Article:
Project description:BACKGROUND:The results of our previous study showed that impaired cellular energy metabolism contributes to duck enteritis virus-induced autophagy via the 5`-adenosine monophosphate-activated protein kinase (AMPK)/tuberous sclerosis complex 2/mammalian target of rapamycin pathway in duck embryo fibroblast (DEF) cells. However, it remains unknown whether any other underlying mechanisms of AMPK activation are involved in autophagy induction. METHODS:The activity of CaMKKβ and AMPK in DEF cells infected with DEV were evaluated.The Effect of inhibitory activity of CaMKKβ on DEV-induced autophagy was investigated. In addtion to, the cytosolic calcium level in DEF cells infected with DEV were evaluated.The Effect of inhibitory cytosolic calcium level on DEV-induced autophagy was investigated. RESULTS:In this study, duck enteritis virus (DEV) infection activated CaMKKβ and its substrate molecule AMPK at 36, 48, and 60 h post-infection (hpi). STO-609, a CaMKKβ inhibitor, or CaMKKβ siRNA significantly inhibited the activation of DEV to AMPK, LC3I to LC3II transformation, and GFP-LC3 puncta distribution. In addition, inhibition of CaMKKβ activity also significantly reduced progeny DEV titer and gB protein expression. Besides, cytosolic calcium (Ca2+) was higher in DEV-infected cells than mock controls at 36, 48, and 60 hpi, respectively. Treatment of DEV-infected cells with 1,2-Bis (2-aminophenoxy) ethane-N, N, N', N-tetraacetic acid (BAPTA-AM) significantly reduced intracellular Ca2+ ion concentrations, as well as CaMKKβ and AMPK activities, and subsequent autophagy, in addition to viral protein synthesis and viral titer. CONCLUSIONS:These results showed that elevated [Ca2+]cyto-mediated activation of CaMKKβ managed the activation of AMPK, which then positively regulated autophagy, thereby providing further insight into DEV-host interactions.
Project description:Duck viral enteritis (DVE) is an acute, contagious herpesvirus infection of ducks, geese, and swans of all ages and species. This disease has been responsible for significant economic losses in domestic and wild waterfowl as a result of mortality, and decreased egg production. Resveratrol is a naturally occurring phytoalexin in specific plants and exhibits inhibitory activity against many kinds of virus. In this paper, resveratrol was found to inhibit duck enteritis virus (DEV) replication in a dose-dependent manner, with a 50% inhibition concentration of 3.85 μg/mL. The inhibition in virus multiplication in the presence of resveratrol was not attributed to direct inactivation or inhibition of virus attachment to the host cells, but to the inhibition of viral multiplication in host cells. The assay of the time of addition limited the drug effect during the first 8 h of infection. This conclusion was supported by the ultrastructure images of the early stage of DEV infection, which showed that the replication of virus nucleic acid and the formation of the capsid in the cell nucleus were suppressed. In the indirect immunofluorescence assay, proteins expression in DEV infected duck embryo fibroblasts (DEFs) within 24 h post-infection (p.i.) was also effectively suppressed by resveratrol. In summary, the resveratrol has a good activity against DEV infection in vitro, which could be attributed to that fact that several essential immediate early viral proteins for virus replication were impacted by resveratrol.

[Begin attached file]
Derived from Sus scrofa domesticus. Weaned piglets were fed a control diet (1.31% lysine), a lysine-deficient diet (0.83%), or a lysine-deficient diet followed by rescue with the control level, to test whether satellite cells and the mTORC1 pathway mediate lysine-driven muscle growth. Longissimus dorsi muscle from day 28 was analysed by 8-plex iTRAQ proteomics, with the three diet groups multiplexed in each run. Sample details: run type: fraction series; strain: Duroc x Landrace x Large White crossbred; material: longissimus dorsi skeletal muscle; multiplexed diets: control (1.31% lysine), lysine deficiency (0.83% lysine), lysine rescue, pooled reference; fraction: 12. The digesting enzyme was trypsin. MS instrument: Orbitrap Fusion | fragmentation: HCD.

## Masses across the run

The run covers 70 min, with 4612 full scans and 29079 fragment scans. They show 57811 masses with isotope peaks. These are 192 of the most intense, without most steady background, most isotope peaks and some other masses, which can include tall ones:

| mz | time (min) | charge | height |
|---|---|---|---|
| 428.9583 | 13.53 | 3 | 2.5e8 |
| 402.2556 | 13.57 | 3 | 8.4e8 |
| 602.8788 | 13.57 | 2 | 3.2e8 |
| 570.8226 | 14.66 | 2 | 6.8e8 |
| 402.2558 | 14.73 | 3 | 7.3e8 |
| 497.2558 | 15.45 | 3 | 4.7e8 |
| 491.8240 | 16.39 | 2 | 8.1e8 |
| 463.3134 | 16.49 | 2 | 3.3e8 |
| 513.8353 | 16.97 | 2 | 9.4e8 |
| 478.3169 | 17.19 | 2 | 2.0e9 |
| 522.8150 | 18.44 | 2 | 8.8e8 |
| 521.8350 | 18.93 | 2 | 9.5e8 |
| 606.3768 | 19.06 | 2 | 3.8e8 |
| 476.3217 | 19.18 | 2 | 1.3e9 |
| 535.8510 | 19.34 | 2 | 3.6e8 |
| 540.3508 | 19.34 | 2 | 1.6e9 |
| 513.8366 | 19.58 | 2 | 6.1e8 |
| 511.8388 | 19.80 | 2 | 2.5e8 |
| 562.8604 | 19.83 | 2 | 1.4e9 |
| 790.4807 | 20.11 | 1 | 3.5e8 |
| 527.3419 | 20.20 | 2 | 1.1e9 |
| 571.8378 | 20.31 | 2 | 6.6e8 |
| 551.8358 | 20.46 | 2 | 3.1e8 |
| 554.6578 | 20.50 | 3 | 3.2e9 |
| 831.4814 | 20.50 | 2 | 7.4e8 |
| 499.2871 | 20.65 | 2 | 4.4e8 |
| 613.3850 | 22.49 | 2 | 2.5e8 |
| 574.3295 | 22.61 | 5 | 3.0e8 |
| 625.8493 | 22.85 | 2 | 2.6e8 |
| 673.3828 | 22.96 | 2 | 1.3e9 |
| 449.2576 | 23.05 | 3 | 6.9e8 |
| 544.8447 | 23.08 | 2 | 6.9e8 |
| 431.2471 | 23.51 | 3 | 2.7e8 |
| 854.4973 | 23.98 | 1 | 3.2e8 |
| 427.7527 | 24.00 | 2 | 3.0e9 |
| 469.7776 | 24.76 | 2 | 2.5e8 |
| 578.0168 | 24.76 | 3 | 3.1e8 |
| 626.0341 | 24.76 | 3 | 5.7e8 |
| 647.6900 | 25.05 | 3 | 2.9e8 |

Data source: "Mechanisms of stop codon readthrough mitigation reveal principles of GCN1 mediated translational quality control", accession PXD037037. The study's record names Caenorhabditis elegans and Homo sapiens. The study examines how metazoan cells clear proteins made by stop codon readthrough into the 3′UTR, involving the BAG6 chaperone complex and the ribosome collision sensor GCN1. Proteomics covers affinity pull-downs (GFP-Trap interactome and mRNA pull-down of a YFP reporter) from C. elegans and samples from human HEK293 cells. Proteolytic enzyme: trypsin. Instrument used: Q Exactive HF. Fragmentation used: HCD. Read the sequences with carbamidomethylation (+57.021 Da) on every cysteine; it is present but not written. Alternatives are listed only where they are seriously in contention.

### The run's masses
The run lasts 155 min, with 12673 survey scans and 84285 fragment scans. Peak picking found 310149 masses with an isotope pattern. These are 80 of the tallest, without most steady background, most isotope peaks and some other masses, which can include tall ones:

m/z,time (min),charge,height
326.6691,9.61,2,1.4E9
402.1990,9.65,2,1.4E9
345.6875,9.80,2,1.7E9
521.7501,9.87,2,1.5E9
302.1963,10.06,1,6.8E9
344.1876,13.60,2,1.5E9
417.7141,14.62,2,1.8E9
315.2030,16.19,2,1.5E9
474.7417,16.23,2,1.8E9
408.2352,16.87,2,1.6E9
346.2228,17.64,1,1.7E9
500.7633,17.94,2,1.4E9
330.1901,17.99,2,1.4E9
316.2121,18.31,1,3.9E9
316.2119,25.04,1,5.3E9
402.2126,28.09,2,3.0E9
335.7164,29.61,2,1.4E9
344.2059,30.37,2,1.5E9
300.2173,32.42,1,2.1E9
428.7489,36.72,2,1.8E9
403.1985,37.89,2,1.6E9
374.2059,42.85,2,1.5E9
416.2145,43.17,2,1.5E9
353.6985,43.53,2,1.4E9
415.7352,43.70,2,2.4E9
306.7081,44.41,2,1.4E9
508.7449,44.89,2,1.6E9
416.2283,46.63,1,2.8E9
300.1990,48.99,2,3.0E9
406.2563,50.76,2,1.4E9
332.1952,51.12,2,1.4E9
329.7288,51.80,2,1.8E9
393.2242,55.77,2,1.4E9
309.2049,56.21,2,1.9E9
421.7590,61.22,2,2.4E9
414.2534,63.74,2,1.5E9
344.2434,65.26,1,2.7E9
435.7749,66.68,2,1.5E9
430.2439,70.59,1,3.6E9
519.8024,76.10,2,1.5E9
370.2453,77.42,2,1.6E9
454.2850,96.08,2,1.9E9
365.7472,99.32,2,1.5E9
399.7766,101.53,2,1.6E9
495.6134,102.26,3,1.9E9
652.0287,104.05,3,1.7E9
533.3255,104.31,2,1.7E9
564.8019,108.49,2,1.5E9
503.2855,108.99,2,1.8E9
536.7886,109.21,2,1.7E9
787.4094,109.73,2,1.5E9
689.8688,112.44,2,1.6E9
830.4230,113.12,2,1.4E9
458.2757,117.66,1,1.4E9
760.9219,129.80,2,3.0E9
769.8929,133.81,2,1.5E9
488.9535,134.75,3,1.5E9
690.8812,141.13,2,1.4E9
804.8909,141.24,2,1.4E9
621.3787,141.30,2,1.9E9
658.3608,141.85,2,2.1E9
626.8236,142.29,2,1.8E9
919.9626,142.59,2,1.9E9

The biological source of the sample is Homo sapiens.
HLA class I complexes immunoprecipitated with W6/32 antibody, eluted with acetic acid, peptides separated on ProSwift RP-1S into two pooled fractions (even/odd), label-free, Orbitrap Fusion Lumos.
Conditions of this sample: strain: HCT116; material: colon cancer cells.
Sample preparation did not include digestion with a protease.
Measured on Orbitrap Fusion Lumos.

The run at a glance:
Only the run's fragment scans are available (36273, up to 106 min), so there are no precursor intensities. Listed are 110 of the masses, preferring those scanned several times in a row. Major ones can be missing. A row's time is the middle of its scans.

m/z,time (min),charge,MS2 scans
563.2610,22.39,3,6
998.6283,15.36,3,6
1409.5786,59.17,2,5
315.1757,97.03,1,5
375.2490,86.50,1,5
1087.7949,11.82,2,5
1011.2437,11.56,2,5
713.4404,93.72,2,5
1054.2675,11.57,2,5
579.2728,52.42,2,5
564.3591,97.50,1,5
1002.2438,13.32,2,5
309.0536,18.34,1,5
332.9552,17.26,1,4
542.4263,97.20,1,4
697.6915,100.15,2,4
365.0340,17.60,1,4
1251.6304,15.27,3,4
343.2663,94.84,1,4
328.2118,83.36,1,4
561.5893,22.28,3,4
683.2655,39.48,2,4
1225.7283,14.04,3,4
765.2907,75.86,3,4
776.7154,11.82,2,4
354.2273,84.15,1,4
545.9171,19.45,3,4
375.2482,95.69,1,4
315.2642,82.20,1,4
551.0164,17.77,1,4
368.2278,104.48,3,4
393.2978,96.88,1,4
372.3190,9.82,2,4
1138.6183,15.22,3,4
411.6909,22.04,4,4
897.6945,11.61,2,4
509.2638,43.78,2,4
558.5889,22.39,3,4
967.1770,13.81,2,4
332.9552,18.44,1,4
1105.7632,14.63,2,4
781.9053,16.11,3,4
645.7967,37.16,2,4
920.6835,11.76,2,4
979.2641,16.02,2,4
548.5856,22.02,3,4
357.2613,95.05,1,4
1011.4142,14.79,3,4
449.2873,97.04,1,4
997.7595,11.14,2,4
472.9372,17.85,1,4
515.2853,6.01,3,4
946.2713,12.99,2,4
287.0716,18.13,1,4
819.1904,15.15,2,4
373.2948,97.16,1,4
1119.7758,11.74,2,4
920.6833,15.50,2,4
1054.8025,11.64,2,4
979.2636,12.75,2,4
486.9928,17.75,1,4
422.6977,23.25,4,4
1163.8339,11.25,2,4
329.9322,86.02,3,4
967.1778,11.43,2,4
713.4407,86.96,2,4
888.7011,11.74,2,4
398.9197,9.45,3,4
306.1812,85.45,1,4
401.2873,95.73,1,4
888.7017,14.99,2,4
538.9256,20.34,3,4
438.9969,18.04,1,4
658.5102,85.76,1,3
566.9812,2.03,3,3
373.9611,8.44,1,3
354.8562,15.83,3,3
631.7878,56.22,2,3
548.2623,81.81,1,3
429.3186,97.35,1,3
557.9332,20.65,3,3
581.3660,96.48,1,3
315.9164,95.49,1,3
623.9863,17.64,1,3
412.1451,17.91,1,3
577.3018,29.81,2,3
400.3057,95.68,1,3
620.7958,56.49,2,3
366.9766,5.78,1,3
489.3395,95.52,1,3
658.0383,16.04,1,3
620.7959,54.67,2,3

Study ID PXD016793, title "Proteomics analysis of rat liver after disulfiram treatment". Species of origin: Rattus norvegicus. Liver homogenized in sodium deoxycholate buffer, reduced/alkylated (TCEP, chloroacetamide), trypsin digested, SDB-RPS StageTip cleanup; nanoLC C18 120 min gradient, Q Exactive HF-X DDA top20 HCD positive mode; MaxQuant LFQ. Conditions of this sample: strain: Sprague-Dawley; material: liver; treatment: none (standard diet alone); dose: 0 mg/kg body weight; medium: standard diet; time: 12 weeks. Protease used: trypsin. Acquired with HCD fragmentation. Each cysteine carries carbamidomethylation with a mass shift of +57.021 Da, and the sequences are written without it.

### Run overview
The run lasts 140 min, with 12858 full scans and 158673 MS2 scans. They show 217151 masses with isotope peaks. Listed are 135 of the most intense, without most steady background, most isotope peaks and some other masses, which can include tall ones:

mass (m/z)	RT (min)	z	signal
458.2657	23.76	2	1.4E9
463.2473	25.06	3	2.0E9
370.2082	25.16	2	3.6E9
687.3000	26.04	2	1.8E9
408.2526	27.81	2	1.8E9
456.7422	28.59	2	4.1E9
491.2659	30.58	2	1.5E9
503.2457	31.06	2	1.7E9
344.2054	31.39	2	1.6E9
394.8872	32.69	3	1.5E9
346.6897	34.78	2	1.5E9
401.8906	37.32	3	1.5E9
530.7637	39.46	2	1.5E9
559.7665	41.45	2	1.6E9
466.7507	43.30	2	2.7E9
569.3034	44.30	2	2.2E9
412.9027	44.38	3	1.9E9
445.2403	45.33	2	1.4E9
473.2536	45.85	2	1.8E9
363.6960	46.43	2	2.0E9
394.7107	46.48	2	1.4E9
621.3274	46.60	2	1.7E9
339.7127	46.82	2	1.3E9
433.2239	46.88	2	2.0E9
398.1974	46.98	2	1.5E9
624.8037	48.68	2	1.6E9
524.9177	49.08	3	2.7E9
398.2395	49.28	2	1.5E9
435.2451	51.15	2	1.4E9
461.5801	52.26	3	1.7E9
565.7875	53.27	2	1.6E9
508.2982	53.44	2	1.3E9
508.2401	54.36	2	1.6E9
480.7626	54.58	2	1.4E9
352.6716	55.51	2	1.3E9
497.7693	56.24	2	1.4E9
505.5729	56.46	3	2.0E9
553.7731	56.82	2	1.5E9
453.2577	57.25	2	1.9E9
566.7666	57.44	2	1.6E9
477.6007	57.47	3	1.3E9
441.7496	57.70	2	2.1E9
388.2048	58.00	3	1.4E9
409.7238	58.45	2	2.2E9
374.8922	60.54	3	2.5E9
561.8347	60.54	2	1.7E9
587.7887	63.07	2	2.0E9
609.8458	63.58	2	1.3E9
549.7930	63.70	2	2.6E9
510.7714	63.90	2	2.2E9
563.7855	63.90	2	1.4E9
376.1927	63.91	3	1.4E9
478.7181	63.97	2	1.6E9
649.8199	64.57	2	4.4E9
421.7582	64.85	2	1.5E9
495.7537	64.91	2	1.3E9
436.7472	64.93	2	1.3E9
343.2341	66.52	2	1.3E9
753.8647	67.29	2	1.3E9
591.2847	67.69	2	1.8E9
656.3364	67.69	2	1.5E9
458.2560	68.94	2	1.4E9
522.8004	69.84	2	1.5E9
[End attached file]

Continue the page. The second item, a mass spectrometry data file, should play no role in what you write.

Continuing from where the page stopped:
Project description:BACKGROUND: Real-time quantitative reverse transcription polymerase chain reaction assay (qRT-PCR) has become the benchmark for detection and quantification of target gene expression level and been utilized increasingly in detection of viral load and therapy monitoring. The dynamic transcription variation of duck enteritis virus UL55 gene during the life cycle of duck enteritis virus in infected cells has not been reported yet. RESULTS: The newly identified duck enteritis virus UL55 gene was amplified and cloned into pMD18-T vector after digestion to generate a recombinant plasmid pMD18-T/UL55 for the establishment of qRT-PCR as standard DNA. The results of agarose gel electrophoresis and melting curve analysis demonstrated the primers we designed for qRT-PCR were specific and available. We used β-actin as a reference gene for normalization and established two standard curves based on pMD18-T/UL55 and pMD18-T/β-actin successfully. Based on that, the transcriptional analysis of DEV UL55 gene was performed, and the result suggested the expression of UL55 mRNA was at a low level from 0 to 8 h post-infection(p.i.), then accumulated quickly since 12 h p.i. and peaked at 36 h p.i., it can be detected till 60 h p.i.. Nucleic acid inhibition test was carried out for analyzing a temporal regulation condition of DEV UL55 gene, result revealed that it was sensitive to ganciclovir. Synthesis procedures of DEV UL55 gene can be inhibited by ganciclovir. CONCLUSIONS: The method we established in this paper can provide quantitative values reflecting the amounts of measured mRNA in samples. It's available for detection and quantification, also can be used in DEV diagnosis. The DEV UL55 gene was produced most abundantly during the late phase of replication in DEV-infected cells and the transcription of it depended on the synthesized DNA. DEV UL55 gene is a γ2 gene which occurs last and have a strict requirement for viral DNA synthesis.